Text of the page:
What do you enjoy most about your role as the Assistant Dean for Undergraduate Studies?

My favorite part of my job is truly the people I work with. The Panama City campus is much smaller than Tallahassee’s, so we are naturally interdisciplinary in many unique ways. My office is right down the hall from engineers, psychologists, biologists, and chemists, which isn’t typical of a larger university environment. I think this gives this campus a unique character and provides first year students with opportunities to explore different areas of study that they might not typically get.

Who are your role models? Are there certain people who have influenced you most in your life and career?

Professionally, professor Ericsson really was the gold standard. He had such a consistent and intellectually rigorous way of approaching his work, and he absolutely practiced what he preached in terms of putting in the work to become an expert.

I have so many people in my life that serve as great role models but one that comes to mind is my late grandfather. He is a person who worked extremely hard and had a “roll up your sleeves and get it done” way of approaching things that I find inspirational. He was also kind and family-oriented, which is tremendously important to me.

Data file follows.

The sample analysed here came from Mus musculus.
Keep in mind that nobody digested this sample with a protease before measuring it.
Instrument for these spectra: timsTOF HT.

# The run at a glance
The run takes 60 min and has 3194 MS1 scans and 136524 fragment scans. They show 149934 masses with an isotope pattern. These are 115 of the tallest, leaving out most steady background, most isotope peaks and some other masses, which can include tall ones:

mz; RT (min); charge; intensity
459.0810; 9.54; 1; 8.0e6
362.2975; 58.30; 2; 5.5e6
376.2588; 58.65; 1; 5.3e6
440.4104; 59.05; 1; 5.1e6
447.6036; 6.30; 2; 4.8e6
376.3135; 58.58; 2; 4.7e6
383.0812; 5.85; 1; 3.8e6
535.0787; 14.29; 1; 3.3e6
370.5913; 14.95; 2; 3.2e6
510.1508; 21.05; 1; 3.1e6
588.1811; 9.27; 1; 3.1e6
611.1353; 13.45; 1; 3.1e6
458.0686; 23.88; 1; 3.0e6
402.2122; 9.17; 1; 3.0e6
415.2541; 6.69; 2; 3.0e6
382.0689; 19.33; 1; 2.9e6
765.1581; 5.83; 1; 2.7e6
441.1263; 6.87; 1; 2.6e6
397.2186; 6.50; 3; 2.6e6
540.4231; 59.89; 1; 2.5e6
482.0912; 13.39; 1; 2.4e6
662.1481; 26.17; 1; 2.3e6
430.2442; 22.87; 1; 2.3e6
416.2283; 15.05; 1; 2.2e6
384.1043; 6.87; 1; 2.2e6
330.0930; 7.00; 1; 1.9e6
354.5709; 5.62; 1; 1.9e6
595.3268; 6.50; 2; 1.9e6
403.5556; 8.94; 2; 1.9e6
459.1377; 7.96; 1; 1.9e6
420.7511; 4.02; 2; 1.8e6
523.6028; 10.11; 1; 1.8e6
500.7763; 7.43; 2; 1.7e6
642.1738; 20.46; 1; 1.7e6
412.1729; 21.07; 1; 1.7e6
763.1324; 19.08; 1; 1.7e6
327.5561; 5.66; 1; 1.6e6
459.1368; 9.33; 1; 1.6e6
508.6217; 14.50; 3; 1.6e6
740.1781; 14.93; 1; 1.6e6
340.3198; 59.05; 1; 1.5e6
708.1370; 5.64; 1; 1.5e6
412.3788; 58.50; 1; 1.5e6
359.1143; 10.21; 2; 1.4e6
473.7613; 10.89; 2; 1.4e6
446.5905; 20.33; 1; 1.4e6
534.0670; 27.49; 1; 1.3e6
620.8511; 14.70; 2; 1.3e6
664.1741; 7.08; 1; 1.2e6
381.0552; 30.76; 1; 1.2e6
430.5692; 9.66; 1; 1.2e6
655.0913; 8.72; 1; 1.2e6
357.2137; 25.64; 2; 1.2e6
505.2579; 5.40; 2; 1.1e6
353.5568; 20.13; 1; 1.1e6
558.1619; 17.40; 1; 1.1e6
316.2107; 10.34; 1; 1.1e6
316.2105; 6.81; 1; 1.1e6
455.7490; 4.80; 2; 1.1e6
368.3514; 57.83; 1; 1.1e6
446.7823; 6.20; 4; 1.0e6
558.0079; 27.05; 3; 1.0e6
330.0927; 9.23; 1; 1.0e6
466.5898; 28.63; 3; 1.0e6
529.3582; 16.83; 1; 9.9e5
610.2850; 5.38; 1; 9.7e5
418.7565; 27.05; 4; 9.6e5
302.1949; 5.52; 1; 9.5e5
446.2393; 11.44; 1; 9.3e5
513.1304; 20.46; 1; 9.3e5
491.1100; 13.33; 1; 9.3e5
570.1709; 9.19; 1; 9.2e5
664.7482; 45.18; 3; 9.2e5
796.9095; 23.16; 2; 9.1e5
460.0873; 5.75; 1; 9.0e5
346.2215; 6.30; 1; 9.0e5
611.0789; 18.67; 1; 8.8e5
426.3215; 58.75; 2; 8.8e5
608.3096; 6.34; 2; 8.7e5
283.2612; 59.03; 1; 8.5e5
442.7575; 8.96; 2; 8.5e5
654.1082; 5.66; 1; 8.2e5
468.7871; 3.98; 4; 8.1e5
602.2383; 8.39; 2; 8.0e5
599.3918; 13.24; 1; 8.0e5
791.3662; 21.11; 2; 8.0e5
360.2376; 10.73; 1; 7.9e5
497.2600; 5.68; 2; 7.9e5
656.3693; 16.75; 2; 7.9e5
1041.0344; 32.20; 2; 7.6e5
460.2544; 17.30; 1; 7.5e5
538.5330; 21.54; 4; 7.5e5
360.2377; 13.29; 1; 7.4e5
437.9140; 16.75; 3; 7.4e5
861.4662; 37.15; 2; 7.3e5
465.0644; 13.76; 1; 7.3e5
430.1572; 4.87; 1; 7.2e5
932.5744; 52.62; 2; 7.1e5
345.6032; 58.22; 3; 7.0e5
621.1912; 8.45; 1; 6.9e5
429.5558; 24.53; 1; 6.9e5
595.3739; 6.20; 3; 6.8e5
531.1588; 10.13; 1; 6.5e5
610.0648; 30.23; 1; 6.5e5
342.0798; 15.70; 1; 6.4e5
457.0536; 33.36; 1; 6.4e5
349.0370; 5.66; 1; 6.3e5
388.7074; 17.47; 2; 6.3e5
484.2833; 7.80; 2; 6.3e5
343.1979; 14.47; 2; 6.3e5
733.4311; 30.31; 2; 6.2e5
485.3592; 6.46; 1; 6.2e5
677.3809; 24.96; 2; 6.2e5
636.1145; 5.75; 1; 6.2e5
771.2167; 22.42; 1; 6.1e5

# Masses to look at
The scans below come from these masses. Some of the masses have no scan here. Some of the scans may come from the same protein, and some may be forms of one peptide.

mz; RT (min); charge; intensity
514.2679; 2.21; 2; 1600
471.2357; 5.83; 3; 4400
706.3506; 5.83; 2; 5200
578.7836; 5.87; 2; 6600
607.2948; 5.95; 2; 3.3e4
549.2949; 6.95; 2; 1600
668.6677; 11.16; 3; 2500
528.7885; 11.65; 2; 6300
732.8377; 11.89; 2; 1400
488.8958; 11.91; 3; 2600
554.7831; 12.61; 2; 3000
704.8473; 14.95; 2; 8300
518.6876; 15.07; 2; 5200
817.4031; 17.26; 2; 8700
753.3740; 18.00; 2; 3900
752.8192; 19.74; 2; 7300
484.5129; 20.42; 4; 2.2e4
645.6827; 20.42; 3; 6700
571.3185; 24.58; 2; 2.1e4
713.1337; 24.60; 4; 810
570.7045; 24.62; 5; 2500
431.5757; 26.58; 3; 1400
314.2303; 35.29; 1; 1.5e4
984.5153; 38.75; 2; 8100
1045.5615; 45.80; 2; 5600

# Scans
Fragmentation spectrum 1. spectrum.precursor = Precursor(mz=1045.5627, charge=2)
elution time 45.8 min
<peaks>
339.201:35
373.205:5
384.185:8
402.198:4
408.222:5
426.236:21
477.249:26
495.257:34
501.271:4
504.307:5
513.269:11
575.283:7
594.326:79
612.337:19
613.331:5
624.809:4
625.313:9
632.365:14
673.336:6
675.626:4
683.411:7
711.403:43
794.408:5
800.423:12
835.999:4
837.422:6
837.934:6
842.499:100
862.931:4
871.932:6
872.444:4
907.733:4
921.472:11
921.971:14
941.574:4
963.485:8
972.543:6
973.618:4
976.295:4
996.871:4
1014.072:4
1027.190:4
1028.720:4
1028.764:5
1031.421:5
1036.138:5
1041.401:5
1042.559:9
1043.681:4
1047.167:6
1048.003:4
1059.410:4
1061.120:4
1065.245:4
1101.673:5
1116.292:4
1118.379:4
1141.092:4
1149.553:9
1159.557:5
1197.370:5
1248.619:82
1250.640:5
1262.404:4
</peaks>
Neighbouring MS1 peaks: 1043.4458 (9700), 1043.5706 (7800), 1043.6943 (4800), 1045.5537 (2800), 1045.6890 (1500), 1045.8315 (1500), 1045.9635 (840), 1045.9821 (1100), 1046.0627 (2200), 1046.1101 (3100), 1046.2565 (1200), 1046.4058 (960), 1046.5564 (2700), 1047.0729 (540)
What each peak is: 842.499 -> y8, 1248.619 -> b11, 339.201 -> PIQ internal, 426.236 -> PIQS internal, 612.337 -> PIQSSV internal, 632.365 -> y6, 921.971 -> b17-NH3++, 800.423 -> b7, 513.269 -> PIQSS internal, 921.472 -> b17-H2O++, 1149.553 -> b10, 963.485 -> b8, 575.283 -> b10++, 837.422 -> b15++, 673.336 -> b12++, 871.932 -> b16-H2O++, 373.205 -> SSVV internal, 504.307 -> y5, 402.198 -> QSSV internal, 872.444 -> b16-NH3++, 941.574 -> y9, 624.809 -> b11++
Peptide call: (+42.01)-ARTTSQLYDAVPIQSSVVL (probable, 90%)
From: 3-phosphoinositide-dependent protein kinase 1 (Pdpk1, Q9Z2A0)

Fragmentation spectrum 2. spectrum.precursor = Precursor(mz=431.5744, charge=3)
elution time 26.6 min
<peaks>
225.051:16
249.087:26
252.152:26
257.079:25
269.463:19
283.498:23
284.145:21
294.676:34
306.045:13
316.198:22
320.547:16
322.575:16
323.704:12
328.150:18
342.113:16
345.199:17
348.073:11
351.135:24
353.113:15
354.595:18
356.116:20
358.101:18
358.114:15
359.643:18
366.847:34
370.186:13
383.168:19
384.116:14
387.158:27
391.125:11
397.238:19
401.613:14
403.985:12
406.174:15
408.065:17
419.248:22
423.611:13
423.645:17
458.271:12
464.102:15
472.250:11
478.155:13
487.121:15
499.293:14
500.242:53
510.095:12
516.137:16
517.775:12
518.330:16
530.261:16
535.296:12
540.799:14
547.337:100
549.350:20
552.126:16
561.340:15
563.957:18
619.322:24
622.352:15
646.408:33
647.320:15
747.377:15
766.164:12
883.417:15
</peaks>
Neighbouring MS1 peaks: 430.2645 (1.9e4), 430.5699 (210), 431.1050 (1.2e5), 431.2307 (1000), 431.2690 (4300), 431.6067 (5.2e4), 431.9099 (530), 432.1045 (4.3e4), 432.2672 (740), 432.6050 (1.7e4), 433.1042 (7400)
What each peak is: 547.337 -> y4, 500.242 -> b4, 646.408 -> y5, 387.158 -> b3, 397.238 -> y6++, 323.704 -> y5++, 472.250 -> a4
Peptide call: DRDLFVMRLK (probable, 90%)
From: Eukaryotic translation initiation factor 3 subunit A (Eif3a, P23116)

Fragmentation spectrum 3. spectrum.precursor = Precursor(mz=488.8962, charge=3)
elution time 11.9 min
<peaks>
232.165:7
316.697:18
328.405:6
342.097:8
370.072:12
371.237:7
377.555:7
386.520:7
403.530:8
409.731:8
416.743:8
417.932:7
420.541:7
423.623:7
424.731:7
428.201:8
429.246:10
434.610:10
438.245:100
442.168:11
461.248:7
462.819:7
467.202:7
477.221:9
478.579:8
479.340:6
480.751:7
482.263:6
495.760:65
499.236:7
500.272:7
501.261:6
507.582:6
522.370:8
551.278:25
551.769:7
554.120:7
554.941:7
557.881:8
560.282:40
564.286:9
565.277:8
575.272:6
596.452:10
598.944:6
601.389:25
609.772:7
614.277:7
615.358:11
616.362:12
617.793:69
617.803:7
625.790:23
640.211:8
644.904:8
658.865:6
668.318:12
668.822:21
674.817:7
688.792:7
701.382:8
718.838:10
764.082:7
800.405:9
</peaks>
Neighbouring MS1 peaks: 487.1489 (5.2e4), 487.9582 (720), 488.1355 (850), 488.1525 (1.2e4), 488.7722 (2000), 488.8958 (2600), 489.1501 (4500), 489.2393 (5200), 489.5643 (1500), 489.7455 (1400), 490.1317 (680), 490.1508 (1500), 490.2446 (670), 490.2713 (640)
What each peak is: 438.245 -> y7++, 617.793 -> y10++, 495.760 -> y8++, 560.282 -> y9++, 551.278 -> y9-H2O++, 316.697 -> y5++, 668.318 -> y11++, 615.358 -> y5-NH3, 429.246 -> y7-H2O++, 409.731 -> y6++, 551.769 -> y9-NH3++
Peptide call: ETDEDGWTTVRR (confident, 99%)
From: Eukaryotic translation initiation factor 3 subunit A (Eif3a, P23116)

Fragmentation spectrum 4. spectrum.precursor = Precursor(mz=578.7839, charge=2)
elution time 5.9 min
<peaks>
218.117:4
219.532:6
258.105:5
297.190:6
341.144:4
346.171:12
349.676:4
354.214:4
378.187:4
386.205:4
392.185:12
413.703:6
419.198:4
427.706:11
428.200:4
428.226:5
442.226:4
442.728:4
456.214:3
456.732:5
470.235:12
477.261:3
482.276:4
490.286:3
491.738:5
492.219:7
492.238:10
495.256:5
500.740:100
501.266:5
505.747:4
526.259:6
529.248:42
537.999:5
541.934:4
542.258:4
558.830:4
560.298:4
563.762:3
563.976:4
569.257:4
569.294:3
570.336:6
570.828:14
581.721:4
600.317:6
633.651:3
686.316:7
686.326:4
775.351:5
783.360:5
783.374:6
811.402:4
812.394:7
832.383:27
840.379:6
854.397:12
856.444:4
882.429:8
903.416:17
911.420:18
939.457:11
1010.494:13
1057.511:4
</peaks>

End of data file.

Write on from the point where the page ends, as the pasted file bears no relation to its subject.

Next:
Do you have any exciting upcoming projects or goals you’re working towards?

We have many exciting initiatives in the works. We recently created the Student Research Experience program based on FSU Tallahassee’s Undergraduate Research Opportunity Program; we’re aiming to encourage undergraduate research since it’s such a high-impact experience. This semester marks the implementation of first-year student interest groups, which are roughly modeled after the Tallahassee campus’ Living-Learning Communities. We have about 70 students enrolled in the program. As the size of each freshman class increases, we have more interest in an honors program, which is something we hope to have by next fall.

If your students only learned one thing from you, what would you hope it to be?

The key to success in anything that they do, whether it’s academia, personal life, or hobbies, is hard work and resilience. Failure and setbacks are part of growth. If you never experience failure, you’re not challenging yourself enough.